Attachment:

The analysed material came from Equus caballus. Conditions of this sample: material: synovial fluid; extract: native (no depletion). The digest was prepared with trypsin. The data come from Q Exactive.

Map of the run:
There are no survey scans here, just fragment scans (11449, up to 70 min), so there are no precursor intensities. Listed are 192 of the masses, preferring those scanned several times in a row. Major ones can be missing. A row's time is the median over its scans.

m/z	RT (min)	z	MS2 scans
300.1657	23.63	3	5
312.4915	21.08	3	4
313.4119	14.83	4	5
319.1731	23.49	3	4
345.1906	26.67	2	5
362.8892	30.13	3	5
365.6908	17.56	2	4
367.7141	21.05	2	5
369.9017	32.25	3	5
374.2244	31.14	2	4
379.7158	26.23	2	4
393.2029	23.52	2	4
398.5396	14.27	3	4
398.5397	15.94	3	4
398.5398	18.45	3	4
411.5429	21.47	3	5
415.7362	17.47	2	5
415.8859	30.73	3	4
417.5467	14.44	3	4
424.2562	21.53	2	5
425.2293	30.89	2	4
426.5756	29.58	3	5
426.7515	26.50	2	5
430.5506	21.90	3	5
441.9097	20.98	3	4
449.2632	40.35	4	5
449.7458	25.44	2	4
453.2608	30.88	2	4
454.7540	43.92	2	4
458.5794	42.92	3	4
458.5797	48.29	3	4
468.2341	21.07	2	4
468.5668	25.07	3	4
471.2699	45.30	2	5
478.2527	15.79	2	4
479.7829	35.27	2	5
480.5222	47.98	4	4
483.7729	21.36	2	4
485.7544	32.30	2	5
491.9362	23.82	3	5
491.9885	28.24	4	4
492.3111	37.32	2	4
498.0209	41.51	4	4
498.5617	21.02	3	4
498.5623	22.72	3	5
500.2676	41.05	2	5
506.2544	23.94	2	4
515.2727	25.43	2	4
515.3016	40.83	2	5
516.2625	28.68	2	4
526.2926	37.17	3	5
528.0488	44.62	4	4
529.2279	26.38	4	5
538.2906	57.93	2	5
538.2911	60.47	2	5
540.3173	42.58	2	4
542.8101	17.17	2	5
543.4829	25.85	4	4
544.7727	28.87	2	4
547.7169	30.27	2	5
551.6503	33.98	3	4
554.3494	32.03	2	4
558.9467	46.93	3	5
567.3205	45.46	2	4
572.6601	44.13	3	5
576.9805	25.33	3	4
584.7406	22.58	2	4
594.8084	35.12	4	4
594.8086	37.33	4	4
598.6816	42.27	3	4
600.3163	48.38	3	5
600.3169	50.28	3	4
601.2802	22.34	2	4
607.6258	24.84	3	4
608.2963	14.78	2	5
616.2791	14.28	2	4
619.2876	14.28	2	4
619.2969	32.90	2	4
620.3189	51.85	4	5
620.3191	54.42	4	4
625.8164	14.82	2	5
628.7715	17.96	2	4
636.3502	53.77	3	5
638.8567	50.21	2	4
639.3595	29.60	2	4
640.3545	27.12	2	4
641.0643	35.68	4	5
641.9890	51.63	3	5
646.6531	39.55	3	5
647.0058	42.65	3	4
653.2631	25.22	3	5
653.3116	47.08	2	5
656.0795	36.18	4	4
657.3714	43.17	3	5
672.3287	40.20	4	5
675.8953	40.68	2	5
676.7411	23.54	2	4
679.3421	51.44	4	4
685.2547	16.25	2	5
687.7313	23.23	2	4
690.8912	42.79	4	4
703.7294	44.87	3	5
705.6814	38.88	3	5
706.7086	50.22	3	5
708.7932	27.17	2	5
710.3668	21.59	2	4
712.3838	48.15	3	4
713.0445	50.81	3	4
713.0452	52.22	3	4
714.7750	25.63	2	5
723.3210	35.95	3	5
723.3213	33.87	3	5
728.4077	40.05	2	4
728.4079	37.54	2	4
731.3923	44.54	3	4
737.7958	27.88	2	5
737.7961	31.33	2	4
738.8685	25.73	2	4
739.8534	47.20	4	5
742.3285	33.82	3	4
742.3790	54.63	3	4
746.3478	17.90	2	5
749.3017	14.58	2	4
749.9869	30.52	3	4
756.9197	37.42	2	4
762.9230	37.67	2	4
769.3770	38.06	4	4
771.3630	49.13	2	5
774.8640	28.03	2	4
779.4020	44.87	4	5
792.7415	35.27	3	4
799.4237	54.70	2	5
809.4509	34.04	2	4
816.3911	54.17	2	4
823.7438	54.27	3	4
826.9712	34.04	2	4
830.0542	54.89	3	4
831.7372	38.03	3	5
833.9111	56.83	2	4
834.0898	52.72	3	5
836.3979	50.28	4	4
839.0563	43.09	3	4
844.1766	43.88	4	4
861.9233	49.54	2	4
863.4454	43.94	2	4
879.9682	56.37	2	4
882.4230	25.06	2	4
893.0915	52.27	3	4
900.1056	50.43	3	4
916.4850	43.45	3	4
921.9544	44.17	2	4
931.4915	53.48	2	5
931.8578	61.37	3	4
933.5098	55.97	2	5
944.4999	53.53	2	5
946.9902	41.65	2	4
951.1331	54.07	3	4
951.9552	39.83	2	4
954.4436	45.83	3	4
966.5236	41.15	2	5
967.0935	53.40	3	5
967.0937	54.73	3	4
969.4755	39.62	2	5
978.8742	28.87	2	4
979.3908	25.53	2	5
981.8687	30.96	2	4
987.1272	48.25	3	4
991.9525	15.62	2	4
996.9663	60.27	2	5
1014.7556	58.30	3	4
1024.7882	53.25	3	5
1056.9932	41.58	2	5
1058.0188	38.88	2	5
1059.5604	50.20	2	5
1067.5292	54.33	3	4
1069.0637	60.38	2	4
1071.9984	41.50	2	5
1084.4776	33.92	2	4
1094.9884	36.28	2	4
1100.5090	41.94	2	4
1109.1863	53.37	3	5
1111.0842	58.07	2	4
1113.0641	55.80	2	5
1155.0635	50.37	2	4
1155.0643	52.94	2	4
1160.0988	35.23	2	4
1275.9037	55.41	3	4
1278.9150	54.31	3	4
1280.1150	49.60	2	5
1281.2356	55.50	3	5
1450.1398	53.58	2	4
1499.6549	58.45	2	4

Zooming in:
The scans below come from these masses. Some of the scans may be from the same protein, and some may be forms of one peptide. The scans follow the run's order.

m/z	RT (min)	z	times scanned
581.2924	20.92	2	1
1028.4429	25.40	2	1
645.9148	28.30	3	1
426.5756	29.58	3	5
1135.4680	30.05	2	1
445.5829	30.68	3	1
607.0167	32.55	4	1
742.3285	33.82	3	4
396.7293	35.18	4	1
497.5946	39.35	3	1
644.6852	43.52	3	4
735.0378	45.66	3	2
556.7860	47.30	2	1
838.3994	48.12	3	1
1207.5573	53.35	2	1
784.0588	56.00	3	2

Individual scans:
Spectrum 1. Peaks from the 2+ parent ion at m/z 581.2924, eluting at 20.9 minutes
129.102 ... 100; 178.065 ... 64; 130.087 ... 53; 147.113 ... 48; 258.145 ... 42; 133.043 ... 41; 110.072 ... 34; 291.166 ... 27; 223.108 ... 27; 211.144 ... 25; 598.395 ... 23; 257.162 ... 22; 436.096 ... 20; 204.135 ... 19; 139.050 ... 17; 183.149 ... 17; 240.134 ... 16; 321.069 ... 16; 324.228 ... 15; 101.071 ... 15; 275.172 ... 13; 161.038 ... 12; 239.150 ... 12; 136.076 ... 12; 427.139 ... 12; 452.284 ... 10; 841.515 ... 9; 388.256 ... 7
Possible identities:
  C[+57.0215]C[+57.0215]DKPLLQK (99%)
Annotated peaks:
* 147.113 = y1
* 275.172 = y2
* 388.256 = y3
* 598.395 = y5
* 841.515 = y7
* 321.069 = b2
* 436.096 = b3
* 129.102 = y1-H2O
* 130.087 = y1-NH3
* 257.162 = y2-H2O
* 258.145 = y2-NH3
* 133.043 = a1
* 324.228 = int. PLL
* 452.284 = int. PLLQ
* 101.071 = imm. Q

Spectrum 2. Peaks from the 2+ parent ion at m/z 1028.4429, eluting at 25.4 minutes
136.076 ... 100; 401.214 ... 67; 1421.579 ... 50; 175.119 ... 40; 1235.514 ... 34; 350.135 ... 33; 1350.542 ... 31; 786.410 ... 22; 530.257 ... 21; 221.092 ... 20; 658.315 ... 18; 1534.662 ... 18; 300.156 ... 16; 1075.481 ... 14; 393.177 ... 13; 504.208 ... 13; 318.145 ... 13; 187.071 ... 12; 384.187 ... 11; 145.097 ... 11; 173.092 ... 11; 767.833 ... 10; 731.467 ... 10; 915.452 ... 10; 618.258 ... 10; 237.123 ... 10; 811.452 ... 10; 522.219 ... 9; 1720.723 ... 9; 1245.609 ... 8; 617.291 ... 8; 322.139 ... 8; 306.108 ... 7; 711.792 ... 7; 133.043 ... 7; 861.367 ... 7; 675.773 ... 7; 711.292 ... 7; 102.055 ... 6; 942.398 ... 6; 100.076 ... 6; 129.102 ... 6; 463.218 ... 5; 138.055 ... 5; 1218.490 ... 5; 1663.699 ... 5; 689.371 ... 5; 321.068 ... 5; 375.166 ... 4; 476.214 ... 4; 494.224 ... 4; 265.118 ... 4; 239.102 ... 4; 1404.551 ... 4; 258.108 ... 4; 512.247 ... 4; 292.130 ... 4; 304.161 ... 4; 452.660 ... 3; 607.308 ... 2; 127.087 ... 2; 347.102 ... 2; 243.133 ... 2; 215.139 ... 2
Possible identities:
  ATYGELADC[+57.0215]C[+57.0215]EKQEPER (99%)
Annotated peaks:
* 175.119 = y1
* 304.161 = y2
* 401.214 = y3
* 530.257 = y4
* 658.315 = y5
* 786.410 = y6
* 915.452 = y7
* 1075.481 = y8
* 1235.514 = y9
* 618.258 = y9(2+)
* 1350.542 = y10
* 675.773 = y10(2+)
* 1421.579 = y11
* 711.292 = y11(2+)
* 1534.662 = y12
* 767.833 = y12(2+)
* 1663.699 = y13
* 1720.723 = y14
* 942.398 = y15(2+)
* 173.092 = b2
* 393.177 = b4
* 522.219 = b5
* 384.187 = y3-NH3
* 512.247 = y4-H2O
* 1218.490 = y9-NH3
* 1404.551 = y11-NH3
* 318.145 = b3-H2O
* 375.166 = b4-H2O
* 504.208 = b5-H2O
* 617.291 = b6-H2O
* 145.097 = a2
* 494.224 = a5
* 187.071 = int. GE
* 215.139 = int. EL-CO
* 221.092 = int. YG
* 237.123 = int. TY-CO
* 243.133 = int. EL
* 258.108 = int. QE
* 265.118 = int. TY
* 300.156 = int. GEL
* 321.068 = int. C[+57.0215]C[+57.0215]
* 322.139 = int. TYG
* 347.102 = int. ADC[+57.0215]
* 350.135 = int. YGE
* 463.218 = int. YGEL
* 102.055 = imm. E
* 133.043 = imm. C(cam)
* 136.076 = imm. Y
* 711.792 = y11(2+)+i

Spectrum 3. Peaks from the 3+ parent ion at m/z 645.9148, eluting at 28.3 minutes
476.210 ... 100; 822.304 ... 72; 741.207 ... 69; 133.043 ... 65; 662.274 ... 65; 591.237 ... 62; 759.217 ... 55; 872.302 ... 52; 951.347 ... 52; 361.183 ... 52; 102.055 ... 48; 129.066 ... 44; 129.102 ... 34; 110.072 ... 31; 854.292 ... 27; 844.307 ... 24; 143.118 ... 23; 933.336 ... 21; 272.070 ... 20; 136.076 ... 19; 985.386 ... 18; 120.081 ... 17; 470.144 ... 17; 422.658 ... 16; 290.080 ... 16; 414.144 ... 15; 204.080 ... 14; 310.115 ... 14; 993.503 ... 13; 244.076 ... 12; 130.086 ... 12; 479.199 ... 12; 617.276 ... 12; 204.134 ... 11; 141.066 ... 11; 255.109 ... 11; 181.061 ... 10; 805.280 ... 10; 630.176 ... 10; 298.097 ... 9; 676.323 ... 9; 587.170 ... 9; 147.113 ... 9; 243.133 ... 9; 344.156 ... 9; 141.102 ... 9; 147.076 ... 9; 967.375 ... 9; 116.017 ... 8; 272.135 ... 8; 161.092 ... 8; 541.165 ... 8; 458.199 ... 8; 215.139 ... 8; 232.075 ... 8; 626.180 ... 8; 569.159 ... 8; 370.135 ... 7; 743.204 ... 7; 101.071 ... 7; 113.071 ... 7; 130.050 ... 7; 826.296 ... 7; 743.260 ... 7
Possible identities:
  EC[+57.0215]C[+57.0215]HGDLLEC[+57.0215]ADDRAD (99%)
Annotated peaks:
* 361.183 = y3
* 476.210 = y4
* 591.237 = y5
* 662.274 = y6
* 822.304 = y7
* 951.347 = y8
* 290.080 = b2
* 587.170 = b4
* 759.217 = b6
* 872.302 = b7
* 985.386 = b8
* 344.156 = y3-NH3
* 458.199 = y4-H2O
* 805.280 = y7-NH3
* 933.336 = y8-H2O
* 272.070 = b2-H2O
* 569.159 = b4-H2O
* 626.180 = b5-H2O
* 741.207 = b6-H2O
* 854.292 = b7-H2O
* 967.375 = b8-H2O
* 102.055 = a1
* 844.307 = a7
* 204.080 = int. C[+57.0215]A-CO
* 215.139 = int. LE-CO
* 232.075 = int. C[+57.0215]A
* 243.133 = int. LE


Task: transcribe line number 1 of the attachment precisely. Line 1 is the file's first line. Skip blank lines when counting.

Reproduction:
The analysed material came from Equus caballus. Conditions of this sample: material: synovial fluid; extract: native (no depletion). The digest was prepared with trypsin. The data come from Q Exactive.